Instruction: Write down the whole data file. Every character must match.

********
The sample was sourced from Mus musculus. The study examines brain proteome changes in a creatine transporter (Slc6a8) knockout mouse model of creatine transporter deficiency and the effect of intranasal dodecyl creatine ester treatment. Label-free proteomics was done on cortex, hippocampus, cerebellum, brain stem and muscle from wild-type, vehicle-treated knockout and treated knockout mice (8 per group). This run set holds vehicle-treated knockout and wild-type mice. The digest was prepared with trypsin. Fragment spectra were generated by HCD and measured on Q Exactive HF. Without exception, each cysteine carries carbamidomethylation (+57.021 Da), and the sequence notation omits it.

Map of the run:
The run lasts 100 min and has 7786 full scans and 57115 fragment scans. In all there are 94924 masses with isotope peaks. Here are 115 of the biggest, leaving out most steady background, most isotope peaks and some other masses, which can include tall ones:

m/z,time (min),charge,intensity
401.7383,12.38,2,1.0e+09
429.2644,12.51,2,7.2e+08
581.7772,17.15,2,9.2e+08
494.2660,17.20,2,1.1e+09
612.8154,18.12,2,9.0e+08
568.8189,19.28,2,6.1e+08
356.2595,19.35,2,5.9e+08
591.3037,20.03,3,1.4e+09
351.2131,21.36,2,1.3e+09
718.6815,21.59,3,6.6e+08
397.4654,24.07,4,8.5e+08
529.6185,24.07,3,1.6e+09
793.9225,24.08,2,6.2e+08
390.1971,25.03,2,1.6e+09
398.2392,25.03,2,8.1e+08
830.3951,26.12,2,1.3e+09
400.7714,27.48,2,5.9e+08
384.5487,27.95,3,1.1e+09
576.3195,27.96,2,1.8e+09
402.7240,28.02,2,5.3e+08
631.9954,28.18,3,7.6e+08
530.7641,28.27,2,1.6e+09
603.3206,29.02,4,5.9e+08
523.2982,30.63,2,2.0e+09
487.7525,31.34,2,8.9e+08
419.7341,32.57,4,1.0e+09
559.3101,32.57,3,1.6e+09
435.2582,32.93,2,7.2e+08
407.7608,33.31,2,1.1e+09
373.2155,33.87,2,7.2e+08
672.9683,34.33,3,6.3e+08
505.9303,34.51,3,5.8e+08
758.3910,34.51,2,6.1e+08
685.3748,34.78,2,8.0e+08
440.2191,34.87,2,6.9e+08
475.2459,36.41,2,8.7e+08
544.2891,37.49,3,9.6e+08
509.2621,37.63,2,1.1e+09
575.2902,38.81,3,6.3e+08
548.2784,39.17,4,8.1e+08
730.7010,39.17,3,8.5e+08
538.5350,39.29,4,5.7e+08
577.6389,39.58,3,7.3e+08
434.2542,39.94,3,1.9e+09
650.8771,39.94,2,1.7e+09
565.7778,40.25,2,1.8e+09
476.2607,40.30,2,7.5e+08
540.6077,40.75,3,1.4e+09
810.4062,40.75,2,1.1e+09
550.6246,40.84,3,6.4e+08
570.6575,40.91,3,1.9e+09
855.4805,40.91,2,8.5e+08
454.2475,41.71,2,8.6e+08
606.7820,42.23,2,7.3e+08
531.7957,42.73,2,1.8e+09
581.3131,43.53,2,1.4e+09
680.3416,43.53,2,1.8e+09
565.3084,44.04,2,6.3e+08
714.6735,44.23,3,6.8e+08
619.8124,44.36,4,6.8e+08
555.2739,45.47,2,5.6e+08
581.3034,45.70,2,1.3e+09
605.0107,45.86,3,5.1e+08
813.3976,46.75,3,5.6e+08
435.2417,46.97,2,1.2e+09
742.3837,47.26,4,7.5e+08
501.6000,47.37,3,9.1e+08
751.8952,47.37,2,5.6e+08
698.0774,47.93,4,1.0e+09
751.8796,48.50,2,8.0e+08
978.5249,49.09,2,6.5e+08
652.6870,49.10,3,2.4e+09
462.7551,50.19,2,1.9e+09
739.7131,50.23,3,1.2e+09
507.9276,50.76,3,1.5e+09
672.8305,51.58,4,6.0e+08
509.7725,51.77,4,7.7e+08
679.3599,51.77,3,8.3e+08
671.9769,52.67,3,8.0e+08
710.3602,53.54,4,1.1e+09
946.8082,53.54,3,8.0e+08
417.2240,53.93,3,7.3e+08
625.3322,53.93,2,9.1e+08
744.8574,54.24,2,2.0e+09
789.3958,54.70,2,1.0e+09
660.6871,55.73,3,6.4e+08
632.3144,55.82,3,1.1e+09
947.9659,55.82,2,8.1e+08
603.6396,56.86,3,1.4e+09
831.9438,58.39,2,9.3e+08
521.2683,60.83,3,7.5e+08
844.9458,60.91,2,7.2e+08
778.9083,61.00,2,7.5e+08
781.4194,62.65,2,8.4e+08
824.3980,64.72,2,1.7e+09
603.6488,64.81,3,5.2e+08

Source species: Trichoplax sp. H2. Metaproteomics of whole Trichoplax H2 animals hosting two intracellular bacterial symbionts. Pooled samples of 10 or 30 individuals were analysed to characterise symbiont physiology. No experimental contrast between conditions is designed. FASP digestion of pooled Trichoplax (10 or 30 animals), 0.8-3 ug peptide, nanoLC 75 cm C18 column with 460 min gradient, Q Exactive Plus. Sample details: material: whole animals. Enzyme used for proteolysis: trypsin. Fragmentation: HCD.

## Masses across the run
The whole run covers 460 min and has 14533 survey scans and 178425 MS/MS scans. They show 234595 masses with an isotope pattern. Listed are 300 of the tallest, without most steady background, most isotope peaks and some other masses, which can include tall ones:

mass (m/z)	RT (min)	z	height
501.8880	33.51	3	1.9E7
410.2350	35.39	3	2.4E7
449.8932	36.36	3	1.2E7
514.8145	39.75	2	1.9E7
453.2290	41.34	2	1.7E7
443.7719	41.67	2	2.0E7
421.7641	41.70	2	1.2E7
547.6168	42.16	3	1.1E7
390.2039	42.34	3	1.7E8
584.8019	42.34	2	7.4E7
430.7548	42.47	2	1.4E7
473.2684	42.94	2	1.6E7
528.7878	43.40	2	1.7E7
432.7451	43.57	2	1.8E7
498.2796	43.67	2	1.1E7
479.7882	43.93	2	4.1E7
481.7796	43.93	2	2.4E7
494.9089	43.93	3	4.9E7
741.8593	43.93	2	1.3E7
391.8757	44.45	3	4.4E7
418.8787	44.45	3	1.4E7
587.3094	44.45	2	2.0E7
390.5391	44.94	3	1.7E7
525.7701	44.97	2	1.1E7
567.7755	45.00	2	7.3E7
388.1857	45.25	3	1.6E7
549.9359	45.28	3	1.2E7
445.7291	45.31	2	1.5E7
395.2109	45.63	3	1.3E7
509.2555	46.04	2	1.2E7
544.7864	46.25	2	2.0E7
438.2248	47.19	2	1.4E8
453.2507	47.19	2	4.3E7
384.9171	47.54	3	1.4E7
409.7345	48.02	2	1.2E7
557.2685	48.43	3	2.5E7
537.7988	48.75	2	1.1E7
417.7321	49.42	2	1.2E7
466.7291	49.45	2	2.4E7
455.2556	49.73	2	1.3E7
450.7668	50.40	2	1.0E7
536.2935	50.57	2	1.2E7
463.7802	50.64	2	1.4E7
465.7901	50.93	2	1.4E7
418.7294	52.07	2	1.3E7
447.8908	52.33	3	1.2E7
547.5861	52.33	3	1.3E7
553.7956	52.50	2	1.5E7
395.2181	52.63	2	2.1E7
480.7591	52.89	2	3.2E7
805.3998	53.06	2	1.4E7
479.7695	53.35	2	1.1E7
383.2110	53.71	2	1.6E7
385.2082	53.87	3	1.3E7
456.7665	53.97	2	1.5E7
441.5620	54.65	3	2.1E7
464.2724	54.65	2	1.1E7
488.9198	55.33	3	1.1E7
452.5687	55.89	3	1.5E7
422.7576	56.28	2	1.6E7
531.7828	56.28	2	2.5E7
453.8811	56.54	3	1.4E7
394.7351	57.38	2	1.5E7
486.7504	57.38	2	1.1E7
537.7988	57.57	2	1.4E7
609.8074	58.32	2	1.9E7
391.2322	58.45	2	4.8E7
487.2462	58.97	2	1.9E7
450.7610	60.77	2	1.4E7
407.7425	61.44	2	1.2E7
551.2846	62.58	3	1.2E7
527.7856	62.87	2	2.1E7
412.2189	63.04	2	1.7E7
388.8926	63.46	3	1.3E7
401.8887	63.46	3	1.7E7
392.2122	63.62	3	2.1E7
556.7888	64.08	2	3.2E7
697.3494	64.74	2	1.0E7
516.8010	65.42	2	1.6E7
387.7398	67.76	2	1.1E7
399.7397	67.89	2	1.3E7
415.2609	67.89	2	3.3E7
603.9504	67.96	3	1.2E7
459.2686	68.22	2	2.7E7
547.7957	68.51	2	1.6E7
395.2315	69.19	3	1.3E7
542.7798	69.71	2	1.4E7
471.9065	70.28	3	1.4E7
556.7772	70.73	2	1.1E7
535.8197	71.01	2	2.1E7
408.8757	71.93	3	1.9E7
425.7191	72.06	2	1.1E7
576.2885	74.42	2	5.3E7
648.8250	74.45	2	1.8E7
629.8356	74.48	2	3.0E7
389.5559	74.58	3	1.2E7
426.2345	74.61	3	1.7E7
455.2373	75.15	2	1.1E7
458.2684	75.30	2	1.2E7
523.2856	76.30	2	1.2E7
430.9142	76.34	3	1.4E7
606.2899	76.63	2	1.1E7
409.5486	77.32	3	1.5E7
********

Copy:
The sample was sourced from Mus musculus. The study examines brain proteome changes in a creatine transporter (Slc6a8) knockout mouse model of creatine transporter deficiency and the effect of intranasal dodecyl creatine ester treatment. Label-free proteomics was done on cortex, hippocampus, cerebellum, brain stem and muscle from wild-type, vehicle-treated knockout and treated knockout mice (8 per group). This run set holds vehicle-treated knockout and wild-type mice. The digest was prepared with trypsin. Fragment spectra were generated by HCD and measured on Q Exactive HF. Without exception, each cysteine carries carbamidomethylation (+57.021 Da), and the sequence notation omits it.

Map of the run:
The run lasts 100 min and has 7786 full scans and 57115 fragment scans. In all there are 94924 masses with isotope peaks. Here are 115 of the biggest, leaving out most steady background, most isotope peaks and some other masses, which can include tall ones:

m/z,time (min),charge,intensity
401.7383,12.38,2,1.0e+09
429.2644,12.51,2,7.2e+08
581.7772,17.15,2,9.2e+08
494.2660,17.20,2,1.1e+09
612.8154,18.12,2,9.0e+08
568.8189,19.28,2,6.1e+08
356.2595,19.35,2,5.9e+08
591.3037,20.03,3,1.4e+09
351.2131,21.36,2,1.3e+09
718.6815,21.59,3,6.6e+08
397.4654,24.07,4,8.5e+08
529.6185,24.07,3,1.6e+09
793.9225,24.08,2,6.2e+08
390.1971,25.03,2,1.6e+09
398.2392,25.03,2,8.1e+08
830.3951,26.12,2,1.3e+09
400.7714,27.48,2,5.9e+08
384.5487,27.95,3,1.1e+09
576.3195,27.96,2,1.8e+09
402.7240,28.02,2,5.3e+08
631.9954,28.18,3,7.6e+08
530.7641,28.27,2,1.6e+09
603.3206,29.02,4,5.9e+08
523.2982,30.63,2,2.0e+09
487.7525,31.34,2,8.9e+08
419.7341,32.57,4,1.0e+09
559.3101,32.57,3,1.6e+09
435.2582,32.93,2,7.2e+08
407.7608,33.31,2,1.1e+09
373.2155,33.87,2,7.2e+08
672.9683,34.33,3,6.3e+08
505.9303,34.51,3,5.8e+08
758.3910,34.51,2,6.1e+08
685.3748,34.78,2,8.0e+08
440.2191,34.87,2,6.9e+08
475.2459,36.41,2,8.7e+08
544.2891,37.49,3,9.6e+08
509.2621,37.63,2,1.1e+09
575.2902,38.81,3,6.3e+08
548.2784,39.17,4,8.1e+08
730.7010,39.17,3,8.5e+08
538.5350,39.29,4,5.7e+08
577.6389,39.58,3,7.3e+08
434.2542,39.94,3,1.9e+09
650.8771,39.94,2,1.7e+09
565.7778,40.25,2,1.8e+09
476.2607,40.30,2,7.5e+08
540.6077,40.75,3,1.4e+09
810.4062,40.75,2,1.1e+09
550.6246,40.84,3,6.4e+08
570.6575,40.91,3,1.9e+09
855.4805,40.91,2,8.5e+08
454.2475,41.71,2,8.6e+08
606.7820,42.23,2,7.3e+08
531.7957,42.73,2,1.8e+09
581.3131,43.53,2,1.4e+09
680.3416,43.53,2,1.8e+09
565.3084,44.04,2,6.3e+08
714.6735,44.23,3,6.8e+08
619.8124,44.36,4,6.8e+08
555.2739,45.47,2,5.6e+08
581.3034,45.70,2,1.3e+09
605.0107,45.86,3,5.1e+08
813.3976,46.75,3,5.6e+08
435.2417,46.97,2,1.2e+09
742.3837,47.26,4,7.5e+08
501.6000,47.37,3,9.1e+08
751.8952,47.37,2,5.6e+08
698.0774,47.93,4,1.0e+09
751.8796,48.50,2,8.0e+08
978.5249,49.09,2,6.5e+08
652.6870,49.10,3,2.4e+09
462.7551,50.19,2,1.9e+09
739.7131,50.23,3,1.2e+09
507.9276,50.76,3,1.5e+09
672.8305,51.58,4,6.0e+08
509.7725,51.77,4,7.7e+08
679.3599,51.77,3,8.3e+08
671.9769,52.67,3,8.0e+08
710.3602,53.54,4,1.1e+09
946.8082,53.54,3,8.0e+08
417.2240,53.93,3,7.3e+08
625.3322,53.93,2,9.1e+08
744.8574,54.24,2,2.0e+09
789.3958,54.70,2,1.0e+09
660.6871,55.73,3,6.4e+08
632.3144,55.82,3,1.1e+09
947.9659,55.82,2,8.1e+08
603.6396,56.86,3,1.4e+09
831.9438,58.39,2,9.3e+08
521.2683,60.83,3,7.5e+08
844.9458,60.91,2,7.2e+08
778.9083,61.00,2,7.5e+08
781.4194,62.65,2,8.4e+08
824.3980,64.72,2,1.7e+09
603.6488,64.81,3,5.2e+08

Source species: Trichoplax sp. H2. Metaproteomics of whole Trichoplax H2 animals hosting two intracellular bacterial symbionts. Pooled samples of 10 or 30 individuals were analysed to characterise symbiont physiology. No experimental contrast between conditions is designed. FASP digestion of pooled Trichoplax (10 or 30 animals), 0.8-3 ug peptide, nanoLC 75 cm C18 column with 460 min gradient, Q Exactive Plus. Sample details: material: whole animals. Enzyme used for proteolysis: trypsin. Fragmentation: HCD.

## Masses across the run
The whole run covers 460 min and has 14533 survey scans and 178425 MS/MS scans. They show 234595 masses with an isotope pattern. Listed are 300 of the tallest, without most steady background, most isotope peaks and some other masses, which can include tall ones:

mass (m/z)	RT (min)	z	height
501.8880	33.51	3	1.9E7
410.2350	35.39	3	2.4E7
449.8932	36.36	3	1.2E7
514.8145	39.75	2	1.9E7
453.2290	41.34	2	1.7E7
443.7719	41.67	2	2.0E7
421.7641	41.70	2	1.2E7
547.6168	42.16	3	1.1E7
390.2039	42.34	3	1.7E8
584.8019	42.34	2	7.4E7
430.7548	42.47	2	1.4E7
473.2684	42.94	2	1.6E7
528.7878	43.40	2	1.7E7
432.7451	43.57	2	1.8E7
498.2796	43.67	2	1.1E7
479.7882	43.93	2	4.1E7
481.7796	43.93	2	2.4E7
494.9089	43.93	3	4.9E7
741.8593	43.93	2	1.3E7
391.8757	44.45	3	4.4E7
418.8787	44.45	3	1.4E7
587.3094	44.45	2	2.0E7
390.5391	44.94	3	1.7E7
525.7701	44.97	2	1.1E7
567.7755	45.00	2	7.3E7
388.1857	45.25	3	1.6E7
549.9359	45.28	3	1.2E7
445.7291	45.31	2	1.5E7
395.2109	45.63	3	1.3E7
509.2555	46.04	2	1.2E7
544.7864	46.25	2	2.0E7
438.2248	47.19	2	1.4E8
453.2507	47.19	2	4.3E7
384.9171	47.54	3	1.4E7
409.7345	48.02	2	1.2E7
557.2685	48.43	3	2.5E7
537.7988	48.75	2	1.1E7
417.7321	49.42	2	1.2E7
466.7291	49.45	2	2.4E7
455.2556	49.73	2	1.3E7
450.7668	50.40	2	1.0E7
536.2935	50.57	2	1.2E7
463.7802	50.64	2	1.4E7
465.7901	50.93	2	1.4E7
418.7294	52.07	2	1.3E7
447.8908	52.33	3	1.2E7
547.5861	52.33	3	1.3E7
553.7956	52.50	2	1.5E7
395.2181	52.63	2	2.1E7
480.7591	52.89	2	3.2E7
805.3998	53.06	2	1.4E7
479.7695	53.35	2	1.1E7
383.2110	53.71	2	1.6E7
385.2082	53.87	3	1.3E7
456.7665	53.97	2	1.5E7
441.5620	54.65	3	2.1E7
464.2724	54.65	2	1.1E7
488.9198	55.33	3	1.1E7
452.5687	55.89	3	1.5E7
422.7576	56.28	2	1.6E7
531.7828	56.28	2	2.5E7
453.8811	56.54	3	1.4E7
394.7351	57.38	2	1.5E7
486.7504	57.38	2	1.1E7
537.7988	57.57	2	1.4E7
609.8074	58.32	2	1.9E7
391.2322	58.45	2	4.8E7
487.2462	58.97	2	1.9E7
450.7610	60.77	2	1.4E7
407.7425	61.44	2	1.2E7
551.2846	62.58	3	1.2E7
527.7856	62.87	2	2.1E7
412.2189	63.04	2	1.7E7
388.8926	63.46	3	1.3E7
401.8887	63.46	3	1.7E7
392.2122	63.62	3	2.1E7
556.7888	64.08	2	3.2E7
697.3494	64.74	2	1.0E7
516.8010	65.42	2	1.6E7
387.7398	67.76	2	1.1E7
399.7397	67.89	2	1.3E7
415.2609	67.89	2	3.3E7
603.9504	67.96	3	1.2E7
459.2686	68.22	2	2.7E7
547.7957	68.51	2	1.6E7
395.2315	69.19	3	1.3E7
542.7798	69.71	2	1.4E7
471.9065	70.28	3	1.4E7
556.7772	70.73	2	1.1E7
535.8197	71.01	2	2.1E7
408.8757	71.93	3	1.9E7
425.7191	72.06	2	1.1E7
576.2885	74.42	2	5.3E7
648.8250	74.45	2	1.8E7
629.8356	74.48	2	3.0E7
389.5559	74.58	3	1.2E7
426.2345	74.61	3	1.7E7
455.2373	75.15	2	1.1E7
458.2684	75.30	2	1.2E7
523.2856	76.30	2	1.2E7
430.9142	76.34	3	1.4E7
606.2899	76.63	2	1.1E7
409.5486	77.32	3	1.5E7